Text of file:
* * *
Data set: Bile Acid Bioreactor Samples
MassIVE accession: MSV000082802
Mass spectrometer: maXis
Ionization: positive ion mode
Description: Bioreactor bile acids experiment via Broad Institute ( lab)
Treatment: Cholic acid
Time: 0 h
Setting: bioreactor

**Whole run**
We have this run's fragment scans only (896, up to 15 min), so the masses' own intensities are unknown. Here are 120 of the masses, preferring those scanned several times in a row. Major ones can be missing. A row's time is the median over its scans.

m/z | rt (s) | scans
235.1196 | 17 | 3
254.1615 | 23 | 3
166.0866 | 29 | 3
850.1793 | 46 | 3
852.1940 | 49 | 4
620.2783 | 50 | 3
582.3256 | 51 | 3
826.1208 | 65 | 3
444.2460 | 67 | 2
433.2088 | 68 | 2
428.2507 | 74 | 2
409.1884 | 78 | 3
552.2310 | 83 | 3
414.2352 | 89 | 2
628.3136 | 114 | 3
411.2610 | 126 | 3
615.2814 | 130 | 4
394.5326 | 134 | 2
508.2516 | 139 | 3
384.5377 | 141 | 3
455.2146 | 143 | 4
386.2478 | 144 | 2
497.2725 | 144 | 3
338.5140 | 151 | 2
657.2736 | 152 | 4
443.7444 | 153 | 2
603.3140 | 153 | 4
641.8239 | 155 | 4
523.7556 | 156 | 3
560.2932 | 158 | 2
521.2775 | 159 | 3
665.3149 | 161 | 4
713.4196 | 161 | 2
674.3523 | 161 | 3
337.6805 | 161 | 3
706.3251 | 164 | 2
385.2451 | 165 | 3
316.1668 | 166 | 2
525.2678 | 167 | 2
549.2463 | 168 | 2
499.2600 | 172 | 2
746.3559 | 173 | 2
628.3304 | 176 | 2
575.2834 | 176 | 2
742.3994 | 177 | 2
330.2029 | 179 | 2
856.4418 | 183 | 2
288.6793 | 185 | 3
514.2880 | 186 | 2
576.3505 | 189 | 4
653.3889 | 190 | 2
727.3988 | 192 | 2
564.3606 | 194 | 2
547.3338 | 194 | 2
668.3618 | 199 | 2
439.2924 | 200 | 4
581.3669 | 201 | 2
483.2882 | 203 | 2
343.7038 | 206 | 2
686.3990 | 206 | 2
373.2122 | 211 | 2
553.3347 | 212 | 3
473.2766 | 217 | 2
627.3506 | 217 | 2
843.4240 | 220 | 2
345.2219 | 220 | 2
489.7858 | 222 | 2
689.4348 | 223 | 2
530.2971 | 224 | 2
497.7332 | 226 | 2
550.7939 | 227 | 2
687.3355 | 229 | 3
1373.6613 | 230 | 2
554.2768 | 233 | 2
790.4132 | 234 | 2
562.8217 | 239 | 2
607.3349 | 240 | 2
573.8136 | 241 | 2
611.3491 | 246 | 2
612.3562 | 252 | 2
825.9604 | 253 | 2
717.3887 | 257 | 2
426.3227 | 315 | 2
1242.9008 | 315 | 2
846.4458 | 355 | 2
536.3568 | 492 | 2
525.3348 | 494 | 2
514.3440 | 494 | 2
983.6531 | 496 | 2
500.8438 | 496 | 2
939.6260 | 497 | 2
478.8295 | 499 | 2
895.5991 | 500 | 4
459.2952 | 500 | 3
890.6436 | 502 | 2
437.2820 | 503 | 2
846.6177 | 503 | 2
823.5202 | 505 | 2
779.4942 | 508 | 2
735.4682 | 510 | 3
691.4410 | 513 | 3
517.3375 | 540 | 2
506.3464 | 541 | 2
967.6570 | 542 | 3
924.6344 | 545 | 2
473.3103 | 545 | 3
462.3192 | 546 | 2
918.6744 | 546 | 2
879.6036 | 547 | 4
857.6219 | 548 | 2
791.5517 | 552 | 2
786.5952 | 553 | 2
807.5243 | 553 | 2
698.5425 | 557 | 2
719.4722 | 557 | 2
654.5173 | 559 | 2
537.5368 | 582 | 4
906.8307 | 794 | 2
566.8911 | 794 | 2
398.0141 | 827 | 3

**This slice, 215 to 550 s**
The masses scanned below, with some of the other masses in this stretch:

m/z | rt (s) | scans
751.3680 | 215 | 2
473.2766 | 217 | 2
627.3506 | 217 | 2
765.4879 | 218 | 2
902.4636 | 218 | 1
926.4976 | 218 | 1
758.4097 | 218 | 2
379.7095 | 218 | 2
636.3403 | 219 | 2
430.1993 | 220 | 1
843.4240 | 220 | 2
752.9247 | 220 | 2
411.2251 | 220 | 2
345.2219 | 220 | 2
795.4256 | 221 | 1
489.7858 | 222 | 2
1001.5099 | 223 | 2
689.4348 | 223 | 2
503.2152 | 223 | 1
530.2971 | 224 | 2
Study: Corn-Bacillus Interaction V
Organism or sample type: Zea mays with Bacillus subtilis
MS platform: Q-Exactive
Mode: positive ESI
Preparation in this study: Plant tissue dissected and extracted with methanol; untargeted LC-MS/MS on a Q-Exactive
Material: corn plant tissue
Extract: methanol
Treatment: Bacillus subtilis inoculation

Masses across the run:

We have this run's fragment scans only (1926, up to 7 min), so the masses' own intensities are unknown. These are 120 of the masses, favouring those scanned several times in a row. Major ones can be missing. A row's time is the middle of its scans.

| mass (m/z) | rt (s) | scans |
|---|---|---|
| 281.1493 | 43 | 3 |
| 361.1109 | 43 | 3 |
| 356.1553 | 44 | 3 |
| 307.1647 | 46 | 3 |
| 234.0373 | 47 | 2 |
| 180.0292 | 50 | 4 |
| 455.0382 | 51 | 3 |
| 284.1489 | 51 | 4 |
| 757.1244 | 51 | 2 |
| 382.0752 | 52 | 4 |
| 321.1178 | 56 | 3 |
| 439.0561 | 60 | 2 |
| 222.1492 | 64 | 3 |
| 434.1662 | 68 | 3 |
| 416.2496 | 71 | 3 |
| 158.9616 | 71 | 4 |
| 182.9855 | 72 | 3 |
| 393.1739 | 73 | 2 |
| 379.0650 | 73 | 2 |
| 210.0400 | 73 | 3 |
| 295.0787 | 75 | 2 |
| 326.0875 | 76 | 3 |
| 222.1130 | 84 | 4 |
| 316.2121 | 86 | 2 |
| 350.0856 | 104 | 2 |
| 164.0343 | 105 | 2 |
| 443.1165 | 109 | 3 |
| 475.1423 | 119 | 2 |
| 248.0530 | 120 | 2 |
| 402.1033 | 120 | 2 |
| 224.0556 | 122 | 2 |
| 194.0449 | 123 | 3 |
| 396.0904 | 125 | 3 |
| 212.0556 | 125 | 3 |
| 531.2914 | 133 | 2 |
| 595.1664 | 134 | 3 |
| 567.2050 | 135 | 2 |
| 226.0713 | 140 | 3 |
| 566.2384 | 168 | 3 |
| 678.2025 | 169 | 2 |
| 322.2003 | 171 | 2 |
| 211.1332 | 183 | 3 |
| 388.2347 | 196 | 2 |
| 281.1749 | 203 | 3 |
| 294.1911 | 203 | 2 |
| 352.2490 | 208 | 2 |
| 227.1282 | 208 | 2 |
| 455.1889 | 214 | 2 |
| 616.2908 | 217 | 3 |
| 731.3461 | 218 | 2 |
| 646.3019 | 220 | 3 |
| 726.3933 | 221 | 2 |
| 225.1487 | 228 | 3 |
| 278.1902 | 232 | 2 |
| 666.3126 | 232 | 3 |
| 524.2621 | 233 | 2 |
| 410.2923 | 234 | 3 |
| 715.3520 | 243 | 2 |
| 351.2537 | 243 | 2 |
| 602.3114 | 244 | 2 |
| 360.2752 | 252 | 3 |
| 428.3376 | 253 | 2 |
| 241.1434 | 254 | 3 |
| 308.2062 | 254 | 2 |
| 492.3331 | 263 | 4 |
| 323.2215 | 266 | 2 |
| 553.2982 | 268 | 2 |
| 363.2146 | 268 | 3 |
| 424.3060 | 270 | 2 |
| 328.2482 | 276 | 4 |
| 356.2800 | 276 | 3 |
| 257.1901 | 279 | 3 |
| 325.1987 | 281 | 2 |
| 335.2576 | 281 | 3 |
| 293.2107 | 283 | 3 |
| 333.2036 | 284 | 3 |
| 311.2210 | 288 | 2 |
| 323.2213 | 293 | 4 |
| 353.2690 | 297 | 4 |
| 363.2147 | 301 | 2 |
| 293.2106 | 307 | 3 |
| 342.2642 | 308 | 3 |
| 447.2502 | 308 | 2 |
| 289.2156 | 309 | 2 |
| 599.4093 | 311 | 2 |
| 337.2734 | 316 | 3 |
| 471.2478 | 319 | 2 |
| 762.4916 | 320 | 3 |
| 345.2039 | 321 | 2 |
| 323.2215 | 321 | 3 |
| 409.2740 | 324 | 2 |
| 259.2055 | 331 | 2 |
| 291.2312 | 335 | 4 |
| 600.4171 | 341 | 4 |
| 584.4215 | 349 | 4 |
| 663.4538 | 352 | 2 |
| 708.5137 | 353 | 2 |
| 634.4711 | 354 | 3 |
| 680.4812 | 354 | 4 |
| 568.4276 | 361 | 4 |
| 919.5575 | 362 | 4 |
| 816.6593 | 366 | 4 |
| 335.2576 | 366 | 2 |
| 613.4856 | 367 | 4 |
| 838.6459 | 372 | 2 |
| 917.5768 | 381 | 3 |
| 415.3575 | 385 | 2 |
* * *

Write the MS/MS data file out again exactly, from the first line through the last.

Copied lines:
Data set: Bile Acid Bioreactor Samples
MassIVE accession: MSV000082802
Mass spectrometer: maXis
Ionization: positive ion mode
Description: Bioreactor bile acids experiment via Broad Institute ( lab)
Treatment: Cholic acid
Time: 0 h
Setting: bioreactor

**Whole run**
We have this run's fragment scans only (896, up to 15 min), so the masses' own intensities are unknown. Here are 120 of the masses, preferring those scanned several times in a row. Major ones can be missing. A row's time is the median over its scans.

m/z | rt (s) | scans
235.1196 | 17 | 3
254.1615 | 23 | 3
166.0866 | 29 | 3
850.1793 | 46 | 3
852.1940 | 49 | 4
620.2783 | 50 | 3
582.3256 | 51 | 3
826.1208 | 65 | 3
444.2460 | 67 | 2
433.2088 | 68 | 2
428.2507 | 74 | 2
409.1884 | 78 | 3
552.2310 | 83 | 3
414.2352 | 89 | 2
628.3136 | 114 | 3
411.2610 | 126 | 3
615.2814 | 130 | 4
394.5326 | 134 | 2
508.2516 | 139 | 3
384.5377 | 141 | 3
455.2146 | 143 | 4
386.2478 | 144 | 2
497.2725 | 144 | 3
338.5140 | 151 | 2
657.2736 | 152 | 4
443.7444 | 153 | 2
603.3140 | 153 | 4
641.8239 | 155 | 4
523.7556 | 156 | 3
560.2932 | 158 | 2
521.2775 | 159 | 3
665.3149 | 161 | 4
713.4196 | 161 | 2
674.3523 | 161 | 3
337.6805 | 161 | 3
706.3251 | 164 | 2
385.2451 | 165 | 3
316.1668 | 166 | 2
525.2678 | 167 | 2
549.2463 | 168 | 2
499.2600 | 172 | 2
746.3559 | 173 | 2
628.3304 | 176 | 2
575.2834 | 176 | 2
742.3994 | 177 | 2
330.2029 | 179 | 2
856.4418 | 183 | 2
288.6793 | 185 | 3
514.2880 | 186 | 2
576.3505 | 189 | 4
653.3889 | 190 | 2
727.3988 | 192 | 2
564.3606 | 194 | 2
547.3338 | 194 | 2
668.3618 | 199 | 2
439.2924 | 200 | 4
581.3669 | 201 | 2
483.2882 | 203 | 2
343.7038 | 206 | 2
686.3990 | 206 | 2
373.2122 | 211 | 2
553.3347 | 212 | 3
473.2766 | 217 | 2
627.3506 | 217 | 2
843.4240 | 220 | 2
345.2219 | 220 | 2
489.7858 | 222 | 2
689.4348 | 223 | 2
530.2971 | 224 | 2
497.7332 | 226 | 2
550.7939 | 227 | 2
687.3355 | 229 | 3
1373.6613 | 230 | 2
554.2768 | 233 | 2
790.4132 | 234 | 2
562.8217 | 239 | 2
607.3349 | 240 | 2
573.8136 | 241 | 2
611.3491 | 246 | 2
612.3562 | 252 | 2
825.9604 | 253 | 2
717.3887 | 257 | 2
426.3227 | 315 | 2
1242.9008 | 315 | 2
846.4458 | 355 | 2
536.3568 | 492 | 2
525.3348 | 494 | 2
514.3440 | 494 | 2
983.6531 | 496 | 2
500.8438 | 496 | 2
939.6260 | 497 | 2
478.8295 | 499 | 2
895.5991 | 500 | 4
459.2952 | 500 | 3
890.6436 | 502 | 2
437.2820 | 503 | 2
846.6177 | 503 | 2
823.5202 | 505 | 2
779.4942 | 508 | 2
735.4682 | 510 | 3
691.4410 | 513 | 3
517.3375 | 540 | 2
506.3464 | 541 | 2
967.6570 | 542 | 3
924.6344 | 545 | 2
473.3103 | 545 | 3
462.3192 | 546 | 2
918.6744 | 546 | 2
879.6036 | 547 | 4
857.6219 | 548 | 2
791.5517 | 552 | 2
786.5952 | 553 | 2
807.5243 | 553 | 2
698.5425 | 557 | 2
719.4722 | 557 | 2
654.5173 | 559 | 2
537.5368 | 582 | 4
906.8307 | 794 | 2
566.8911 | 794 | 2
398.0141 | 827 | 3

**This slice, 215 to 550 s**
The masses scanned below, with some of the other masses in this stretch:

m/z | rt (s) | scans
751.3680 | 215 | 2
473.2766 | 217 | 2
627.3506 | 217 | 2
765.4879 | 218 | 2
902.4636 | 218 | 1
926.4976 | 218 | 1
758.4097 | 218 | 2
379.7095 | 218 | 2
636.3403 | 219 | 2
430.1993 | 220 | 1
843.4240 | 220 | 2
752.9247 | 220 | 2
411.2251 | 220 | 2
345.2219 | 220 | 2
795.4256 | 221 | 1
489.7858 | 222 | 2
1001.5099 | 223 | 2
689.4348 | 223 | 2
503.2152 | 223 | 1
530.2971 | 224 | 2
Study: Corn-Bacillus Interaction V
Organism or sample type: Zea mays with Bacillus subtilis
MS platform: Q-Exactive
Mode: positive ESI
Preparation in this study: Plant tissue dissected and extracted with methanol; untargeted LC-MS/MS on a Q-Exactive
Material: corn plant tissue
Extract: methanol
Treatment: Bacillus subtilis inoculation

Masses across the run:

We have this run's fragment scans only (1926, up to 7 min), so the masses' own intensities are unknown. These are 120 of the masses, favouring those scanned several times in a row. Major ones can be missing. A row's time is the middle of its scans.

| mass (m/z) | rt (s) | scans |
|---|---|---|
| 281.1493 | 43 | 3 |
| 361.1109 | 43 | 3 |
| 356.1553 | 44 | 3 |
| 307.1647 | 46 | 3 |
| 234.0373 | 47 | 2 |
| 180.0292 | 50 | 4 |
| 455.0382 | 51 | 3 |
| 284.1489 | 51 | 4 |
| 757.1244 | 51 | 2 |
| 382.0752 | 52 | 4 |
| 321.1178 | 56 | 3 |
| 439.0561 | 60 | 2 |
| 222.1492 | 64 | 3 |
| 434.1662 | 68 | 3 |
| 416.2496 | 71 | 3 |
| 158.9616 | 71 | 4 |
| 182.9855 | 72 | 3 |
| 393.1739 | 73 | 2 |
| 379.0650 | 73 | 2 |
| 210.0400 | 73 | 3 |
| 295.0787 | 75 | 2 |
| 326.0875 | 76 | 3 |
| 222.1130 | 84 | 4 |
| 316.2121 | 86 | 2 |
| 350.0856 | 104 | 2 |
| 164.0343 | 105 | 2 |
| 443.1165 | 109 | 3 |
| 475.1423 | 119 | 2 |
| 248.0530 | 120 | 2 |
| 402.1033 | 120 | 2 |
| 224.0556 | 122 | 2 |
| 194.0449 | 123 | 3 |
| 396.0904 | 125 | 3 |
| 212.0556 | 125 | 3 |
| 531.2914 | 133 | 2 |
| 595.1664 | 134 | 3 |
| 567.2050 | 135 | 2 |
| 226.0713 | 140 | 3 |
| 566.2384 | 168 | 3 |
| 678.2025 | 169 | 2 |
| 322.2003 | 171 | 2 |
| 211.1332 | 183 | 3 |
| 388.2347 | 196 | 2 |
| 281.1749 | 203 | 3 |
| 294.1911 | 203 | 2 |
| 352.2490 | 208 | 2 |
| 227.1282 | 208 | 2 |
| 455.1889 | 214 | 2 |
| 616.2908 | 217 | 3 |
| 731.3461 | 218 | 2 |
| 646.3019 | 220 | 3 |
| 726.3933 | 221 | 2 |
| 225.1487 | 228 | 3 |
| 278.1902 | 232 | 2 |
| 666.3126 | 232 | 3 |
| 524.2621 | 233 | 2 |
| 410.2923 | 234 | 3 |
| 715.3520 | 243 | 2 |
| 351.2537 | 243 | 2 |
| 602.3114 | 244 | 2 |
| 360.2752 | 252 | 3 |
| 428.3376 | 253 | 2 |
| 241.1434 | 254 | 3 |
| 308.2062 | 254 | 2 |
| 492.3331 | 263 | 4 |
| 323.2215 | 266 | 2 |
| 553.2982 | 268 | 2 |
| 363.2146 | 268 | 3 |
| 424.3060 | 270 | 2 |
| 328.2482 | 276 | 4 |
| 356.2800 | 276 | 3 |
| 257.1901 | 279 | 3 |
| 325.1987 | 281 | 2 |
| 335.2576 | 281 | 3 |
| 293.2107 | 283 | 3 |
| 333.2036 | 284 | 3 |
| 311.2210 | 288 | 2 |
| 323.2213 | 293 | 4 |
| 353.2690 | 297 | 4 |
| 363.2147 | 301 | 2 |
| 293.2106 | 307 | 3 |
| 342.2642 | 308 | 3 |
| 447.2502 | 308 | 2 |
| 289.2156 | 309 | 2 |
| 599.4093 | 311 | 2 |
| 337.2734 | 316 | 3 |
| 471.2478 | 319 | 2 |
| 762.4916 | 320 | 3 |
| 345.2039 | 321 | 2 |
| 323.2215 | 321 | 3 |
| 409.2740 | 324 | 2 |
| 259.2055 | 331 | 2 |
| 291.2312 | 335 | 4 |
| 600.4171 | 341 | 4 |
| 584.4215 | 349 | 4 |
| 663.4538 | 352 | 2 |
| 708.5137 | 353 | 2 |
| 634.4711 | 354 | 3 |
| 680.4812 | 354 | 4 |
| 568.4276 | 361 | 4 |
| 919.5575 | 362 | 4 |
| 816.6593 | 366 | 4 |
| 335.2576 | 366 | 2 |
| 613.4856 | 367 | 4 |
| 838.6459 | 372 | 2 |
| 917.5768 | 381 | 3 |
| 415.3575 | 385 | 2 |